Who Decides Which Voices Should Be Heard?

By: Jennifer Binder-Le Pape

Nonspeaking autistics who spell and type to communicate are increasingly being included in the wider community, to everyone’s benefit.  You can find them advocating for themselves and their peers with law enforcement agencies, at professional conferences, and with representatives of local, state and federal government. They are changing the shape of college and university campuses, not just as students, but also as teaching assistants, student organization leaders, commencement speakers, research fellows, etc.  The federal government’s Interagency Autism Coordinating Committee appointed its first nonspeaking autistic member in the summer of 2021.  Many are actively involved in nonprofit advocacy groups, as volunteers, staff, executive directors and board members.

And yet, with every accomplishment that is celebrated, there is aggressive pushback from some quarters regarding the legitimacy of their communication.  News outlets, universities and even the Autism Society of America have been criticized for including the perspectives of nonspeaking autistics. 

This small but extremely vocal group of critics frequently refer to a position paper from the American Speech-Language-Hearing Association (ASHA) seeking to curtail the use of various methods that have been developed to help nonspeakers (autistic, as well as with a variety of other diagnoses) access communication through pointing to letters or typing, while working with a trained communication and regulation partner to help them manage their apraxia and self-regulation challenges.

These critics are attempting to convey a message that 1) there is scientific consensus that 2) these methods are not evidence-based and 3) the potential harms they could cause outweigh any potential benefits they may have. However, many experts dispute ASHA’s claims on all three points. I detail their primary arguments below. It’s a long article. You probably don’t have time to read it. I told myself for many months that I didn’t have time to write it. But too much is at stake to not take the time.

Lack of Scientific Consensus

First, there is clearly no consensus on this issue. While ASHA is entitled to its opinion, so are the institutions that have evaluated the authenticity of specific individuals who use these methods to communicate and found them to be valid. Colleges and universities such as the University of California Berkeley, the Harvard Extension School, Tulane University, Oberlin College, Syracuse University, and many others all graduated or enrolled students who use these methods to access education. In each case, that means the speller or typer interacted with clinicians who assessed their needs and recommended accommodations for testing, admissions officers, disability office administrators, professors, teaching assistants, and fellow students.  Across the hundred or so spellers attending or having graduated from college, that’s thousands of people without a vested interest in this debate who beg to differ with ASHA’s position. 

In July 2021, the U.S. government’s Interagency Autism Coordinating Committee, chaired by the Director of the National Institute for Mental Health, named a nonspeaking autistic individual who communicates through typing to the committee for the first time in its history. They too, evidently, disagree with ASHA on the need to systematically ignore the contributions of spellers and typers.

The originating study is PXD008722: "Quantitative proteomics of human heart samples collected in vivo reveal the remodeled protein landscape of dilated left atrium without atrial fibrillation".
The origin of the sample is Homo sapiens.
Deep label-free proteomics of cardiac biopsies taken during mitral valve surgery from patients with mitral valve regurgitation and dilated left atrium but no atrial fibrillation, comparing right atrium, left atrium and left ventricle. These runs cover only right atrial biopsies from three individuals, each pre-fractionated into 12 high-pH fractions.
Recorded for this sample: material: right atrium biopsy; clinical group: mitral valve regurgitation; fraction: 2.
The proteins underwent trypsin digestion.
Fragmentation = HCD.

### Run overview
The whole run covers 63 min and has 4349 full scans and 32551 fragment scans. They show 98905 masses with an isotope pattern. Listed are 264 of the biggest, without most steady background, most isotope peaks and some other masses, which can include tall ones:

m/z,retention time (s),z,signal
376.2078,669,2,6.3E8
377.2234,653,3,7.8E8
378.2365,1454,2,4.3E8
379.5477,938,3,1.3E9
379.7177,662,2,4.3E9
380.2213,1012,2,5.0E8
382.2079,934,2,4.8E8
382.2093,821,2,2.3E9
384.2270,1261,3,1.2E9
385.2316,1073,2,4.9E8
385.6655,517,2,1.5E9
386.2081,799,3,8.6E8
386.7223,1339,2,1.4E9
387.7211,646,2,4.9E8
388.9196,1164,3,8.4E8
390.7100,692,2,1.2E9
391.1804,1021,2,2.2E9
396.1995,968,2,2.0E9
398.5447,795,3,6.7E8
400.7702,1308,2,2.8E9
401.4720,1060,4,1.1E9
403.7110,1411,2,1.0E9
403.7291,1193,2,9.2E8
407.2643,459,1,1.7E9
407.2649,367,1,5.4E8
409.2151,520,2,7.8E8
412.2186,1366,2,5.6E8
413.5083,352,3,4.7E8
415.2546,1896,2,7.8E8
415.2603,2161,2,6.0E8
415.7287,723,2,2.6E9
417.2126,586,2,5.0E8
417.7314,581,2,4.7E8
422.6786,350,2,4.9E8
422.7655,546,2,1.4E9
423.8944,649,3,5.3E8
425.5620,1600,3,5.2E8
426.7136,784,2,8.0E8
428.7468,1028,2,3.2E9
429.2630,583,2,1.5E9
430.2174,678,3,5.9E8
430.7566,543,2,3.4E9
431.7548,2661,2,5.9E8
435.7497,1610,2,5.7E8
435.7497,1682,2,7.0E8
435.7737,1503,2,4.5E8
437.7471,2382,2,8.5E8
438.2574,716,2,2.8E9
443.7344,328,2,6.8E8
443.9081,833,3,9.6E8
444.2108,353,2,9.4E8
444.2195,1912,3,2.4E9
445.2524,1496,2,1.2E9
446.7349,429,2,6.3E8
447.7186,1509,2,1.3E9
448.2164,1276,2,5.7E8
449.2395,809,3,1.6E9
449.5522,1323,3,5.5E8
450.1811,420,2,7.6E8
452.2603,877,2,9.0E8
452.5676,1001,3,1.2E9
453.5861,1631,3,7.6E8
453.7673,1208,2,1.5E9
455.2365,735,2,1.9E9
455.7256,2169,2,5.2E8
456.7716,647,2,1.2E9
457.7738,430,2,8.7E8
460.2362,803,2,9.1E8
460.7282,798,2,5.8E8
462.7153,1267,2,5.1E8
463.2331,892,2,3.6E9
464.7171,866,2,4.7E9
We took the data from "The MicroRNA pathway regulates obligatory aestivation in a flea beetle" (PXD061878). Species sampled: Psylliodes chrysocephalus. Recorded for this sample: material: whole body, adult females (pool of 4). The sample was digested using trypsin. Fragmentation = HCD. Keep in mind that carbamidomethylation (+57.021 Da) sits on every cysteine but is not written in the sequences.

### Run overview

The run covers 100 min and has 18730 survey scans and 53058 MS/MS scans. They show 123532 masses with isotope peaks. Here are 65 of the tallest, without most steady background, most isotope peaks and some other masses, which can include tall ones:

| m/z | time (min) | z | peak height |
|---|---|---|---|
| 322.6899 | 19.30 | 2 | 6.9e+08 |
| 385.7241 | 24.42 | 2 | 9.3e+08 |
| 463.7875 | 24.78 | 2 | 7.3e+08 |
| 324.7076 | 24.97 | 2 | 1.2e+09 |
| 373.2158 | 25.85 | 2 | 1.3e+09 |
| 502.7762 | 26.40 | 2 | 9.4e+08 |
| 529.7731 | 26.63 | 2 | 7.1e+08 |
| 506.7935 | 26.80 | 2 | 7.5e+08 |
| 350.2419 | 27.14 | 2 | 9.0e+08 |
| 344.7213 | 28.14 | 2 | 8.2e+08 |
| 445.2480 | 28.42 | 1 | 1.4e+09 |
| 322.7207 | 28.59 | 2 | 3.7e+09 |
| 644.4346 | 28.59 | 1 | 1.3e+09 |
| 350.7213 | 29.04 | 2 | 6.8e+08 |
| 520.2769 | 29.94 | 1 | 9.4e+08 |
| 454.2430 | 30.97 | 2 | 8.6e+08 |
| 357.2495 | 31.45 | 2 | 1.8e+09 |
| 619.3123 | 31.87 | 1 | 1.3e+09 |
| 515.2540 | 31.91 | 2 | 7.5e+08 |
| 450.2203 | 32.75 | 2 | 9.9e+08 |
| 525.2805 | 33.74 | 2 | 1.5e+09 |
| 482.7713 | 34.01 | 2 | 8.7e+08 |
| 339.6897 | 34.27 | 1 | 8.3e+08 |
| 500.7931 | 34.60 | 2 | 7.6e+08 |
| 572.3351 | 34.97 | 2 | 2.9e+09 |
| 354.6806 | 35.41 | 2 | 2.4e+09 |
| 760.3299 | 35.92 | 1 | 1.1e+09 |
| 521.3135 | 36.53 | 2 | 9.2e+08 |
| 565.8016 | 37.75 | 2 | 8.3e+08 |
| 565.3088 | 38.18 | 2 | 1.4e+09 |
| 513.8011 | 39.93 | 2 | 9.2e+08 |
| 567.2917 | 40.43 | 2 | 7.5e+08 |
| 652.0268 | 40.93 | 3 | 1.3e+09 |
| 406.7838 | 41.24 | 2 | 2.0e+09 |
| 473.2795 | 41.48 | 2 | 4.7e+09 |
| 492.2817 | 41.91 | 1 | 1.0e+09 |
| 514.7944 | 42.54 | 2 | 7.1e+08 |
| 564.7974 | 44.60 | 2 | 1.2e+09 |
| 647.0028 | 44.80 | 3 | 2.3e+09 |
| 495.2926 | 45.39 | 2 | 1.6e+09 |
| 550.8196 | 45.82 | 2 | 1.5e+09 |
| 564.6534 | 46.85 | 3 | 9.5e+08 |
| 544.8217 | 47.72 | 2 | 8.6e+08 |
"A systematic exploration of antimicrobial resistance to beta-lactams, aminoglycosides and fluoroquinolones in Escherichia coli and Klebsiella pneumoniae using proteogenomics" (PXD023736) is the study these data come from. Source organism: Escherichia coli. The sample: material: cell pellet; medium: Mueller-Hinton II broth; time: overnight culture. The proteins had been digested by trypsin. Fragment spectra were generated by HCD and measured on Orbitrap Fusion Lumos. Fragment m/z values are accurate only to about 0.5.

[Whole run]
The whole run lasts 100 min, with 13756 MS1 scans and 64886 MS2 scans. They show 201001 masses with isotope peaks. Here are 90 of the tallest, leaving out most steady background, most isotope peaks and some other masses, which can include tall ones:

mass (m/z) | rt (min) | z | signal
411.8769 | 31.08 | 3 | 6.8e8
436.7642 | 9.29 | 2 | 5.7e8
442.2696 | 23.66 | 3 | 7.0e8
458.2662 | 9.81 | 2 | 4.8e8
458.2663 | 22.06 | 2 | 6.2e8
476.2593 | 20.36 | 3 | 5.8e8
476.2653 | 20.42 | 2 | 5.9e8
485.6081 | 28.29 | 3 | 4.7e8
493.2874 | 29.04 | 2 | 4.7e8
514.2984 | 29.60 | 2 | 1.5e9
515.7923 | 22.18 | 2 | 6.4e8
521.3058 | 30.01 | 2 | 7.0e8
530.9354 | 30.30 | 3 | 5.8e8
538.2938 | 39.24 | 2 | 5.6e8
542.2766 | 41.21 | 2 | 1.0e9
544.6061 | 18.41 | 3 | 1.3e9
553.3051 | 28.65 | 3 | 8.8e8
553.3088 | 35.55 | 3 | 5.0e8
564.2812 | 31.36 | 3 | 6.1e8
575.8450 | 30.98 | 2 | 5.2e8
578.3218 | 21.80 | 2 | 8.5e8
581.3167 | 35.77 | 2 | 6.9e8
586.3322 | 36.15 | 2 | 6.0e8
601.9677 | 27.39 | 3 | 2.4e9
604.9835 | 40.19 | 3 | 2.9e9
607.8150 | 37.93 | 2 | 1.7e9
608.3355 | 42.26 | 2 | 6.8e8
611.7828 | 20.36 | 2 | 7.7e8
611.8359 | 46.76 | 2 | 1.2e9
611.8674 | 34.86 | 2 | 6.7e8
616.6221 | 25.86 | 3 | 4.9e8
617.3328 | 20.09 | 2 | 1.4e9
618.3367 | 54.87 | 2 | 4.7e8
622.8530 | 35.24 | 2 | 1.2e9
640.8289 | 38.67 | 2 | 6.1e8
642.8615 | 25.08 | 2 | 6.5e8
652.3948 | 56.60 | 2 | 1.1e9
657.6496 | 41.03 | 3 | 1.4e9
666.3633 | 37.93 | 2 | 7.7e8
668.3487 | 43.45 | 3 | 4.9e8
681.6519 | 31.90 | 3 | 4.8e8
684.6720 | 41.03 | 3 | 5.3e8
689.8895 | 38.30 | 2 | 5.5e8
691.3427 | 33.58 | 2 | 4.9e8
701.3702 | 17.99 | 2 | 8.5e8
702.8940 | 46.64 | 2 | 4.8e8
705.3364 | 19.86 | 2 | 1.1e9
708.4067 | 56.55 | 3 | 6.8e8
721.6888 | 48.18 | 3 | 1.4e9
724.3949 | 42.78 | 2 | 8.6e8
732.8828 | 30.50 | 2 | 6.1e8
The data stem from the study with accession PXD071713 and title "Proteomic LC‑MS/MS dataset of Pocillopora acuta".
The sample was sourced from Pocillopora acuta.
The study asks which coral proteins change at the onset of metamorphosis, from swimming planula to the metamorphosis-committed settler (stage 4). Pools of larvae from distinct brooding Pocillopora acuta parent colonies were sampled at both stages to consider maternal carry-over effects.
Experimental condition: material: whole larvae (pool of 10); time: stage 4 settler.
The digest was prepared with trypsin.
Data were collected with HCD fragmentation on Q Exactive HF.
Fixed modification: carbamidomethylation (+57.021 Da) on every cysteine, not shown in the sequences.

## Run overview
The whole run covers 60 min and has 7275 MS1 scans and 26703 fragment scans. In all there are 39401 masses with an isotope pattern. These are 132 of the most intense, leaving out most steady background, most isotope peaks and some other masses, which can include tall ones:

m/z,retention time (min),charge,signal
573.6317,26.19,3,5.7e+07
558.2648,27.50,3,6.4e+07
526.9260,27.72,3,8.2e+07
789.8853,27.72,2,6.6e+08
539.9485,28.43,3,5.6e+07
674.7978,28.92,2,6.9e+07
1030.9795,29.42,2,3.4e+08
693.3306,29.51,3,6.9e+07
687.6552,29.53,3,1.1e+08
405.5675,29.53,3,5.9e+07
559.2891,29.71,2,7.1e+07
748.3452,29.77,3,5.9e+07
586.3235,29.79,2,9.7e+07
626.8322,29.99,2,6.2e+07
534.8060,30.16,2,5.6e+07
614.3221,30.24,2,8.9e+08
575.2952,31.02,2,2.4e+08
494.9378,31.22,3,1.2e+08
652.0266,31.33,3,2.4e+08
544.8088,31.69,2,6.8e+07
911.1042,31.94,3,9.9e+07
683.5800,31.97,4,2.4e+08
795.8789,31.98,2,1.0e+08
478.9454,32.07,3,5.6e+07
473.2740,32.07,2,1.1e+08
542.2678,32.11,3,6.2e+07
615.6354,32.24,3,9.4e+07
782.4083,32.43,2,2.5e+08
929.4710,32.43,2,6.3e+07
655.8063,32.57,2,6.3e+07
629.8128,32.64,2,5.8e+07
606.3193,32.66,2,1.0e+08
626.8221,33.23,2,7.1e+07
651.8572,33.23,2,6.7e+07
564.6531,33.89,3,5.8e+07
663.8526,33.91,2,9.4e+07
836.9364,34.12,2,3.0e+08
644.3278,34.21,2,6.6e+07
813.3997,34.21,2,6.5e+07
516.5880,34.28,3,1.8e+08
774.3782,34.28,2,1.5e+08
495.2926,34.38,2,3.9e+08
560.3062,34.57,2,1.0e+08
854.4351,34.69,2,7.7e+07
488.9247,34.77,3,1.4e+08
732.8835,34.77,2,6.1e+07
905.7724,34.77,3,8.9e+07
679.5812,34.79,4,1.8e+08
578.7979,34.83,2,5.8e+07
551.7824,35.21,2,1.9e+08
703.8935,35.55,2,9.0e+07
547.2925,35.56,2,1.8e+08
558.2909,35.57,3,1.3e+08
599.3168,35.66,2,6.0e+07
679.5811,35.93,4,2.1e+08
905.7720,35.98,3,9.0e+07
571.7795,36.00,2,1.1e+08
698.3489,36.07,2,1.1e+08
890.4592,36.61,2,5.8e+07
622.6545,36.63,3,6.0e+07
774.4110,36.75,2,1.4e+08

Second, let’s look a bit more closely at the definition of evidence-based practice (EBP). This is easier said than done, as some estimates of the number of definitions circulating out there come in at 80+. I confess I stopped counting after I looked at two dozen. For the sake of simplicity, I cite ASHA’s own definition, pulled from their website:

Evidence-Based Practice 

Evidence-based practice is the integration of

  • Clinical expertise/expert opinion
    • The knowledge, judgment, and critical reasoning acquired through your training and professional experiences
  • Evidence (external and internal)
    • The best available information gathered from the scientific literature (external evidence) and from data and observations collected on your individual client (internal evidence)
  • Client/patient/caregiver perspectives
    • The unique set of personal and cultural circumstances, values, priorities, and expectations identified by your client and their caregivers

When all three components of EBP are considered together, clinicians can make informed, evidence-based decisions and provide high-quality services reflecting the interests, values, needs, and choices of individuals with communication disorders.

Source: https://www.asha.org/research/ebp/  (current as of this writing, on 4/17/23)

There is actually considerable evidence in support of spellers and typers on each of these dimensions. Let’s take each in turn:

  • Clinical expertise/expert opinion.  In the case of my son, we have sought and received opinions from the following categories of professionals:  speech-language pathologist, PhD-level neuropsychologist, a developmental pediatrician specializing in autism, PhD-level special education teacher, treating psychiatrist, treating neurologist, and treating family medicine physician. All offered their clinical judgment, under oath, that they view his communication as his own. Our family personally knows a number of nonspeaking autistic individuals with an equally impressive array of clinical supporters.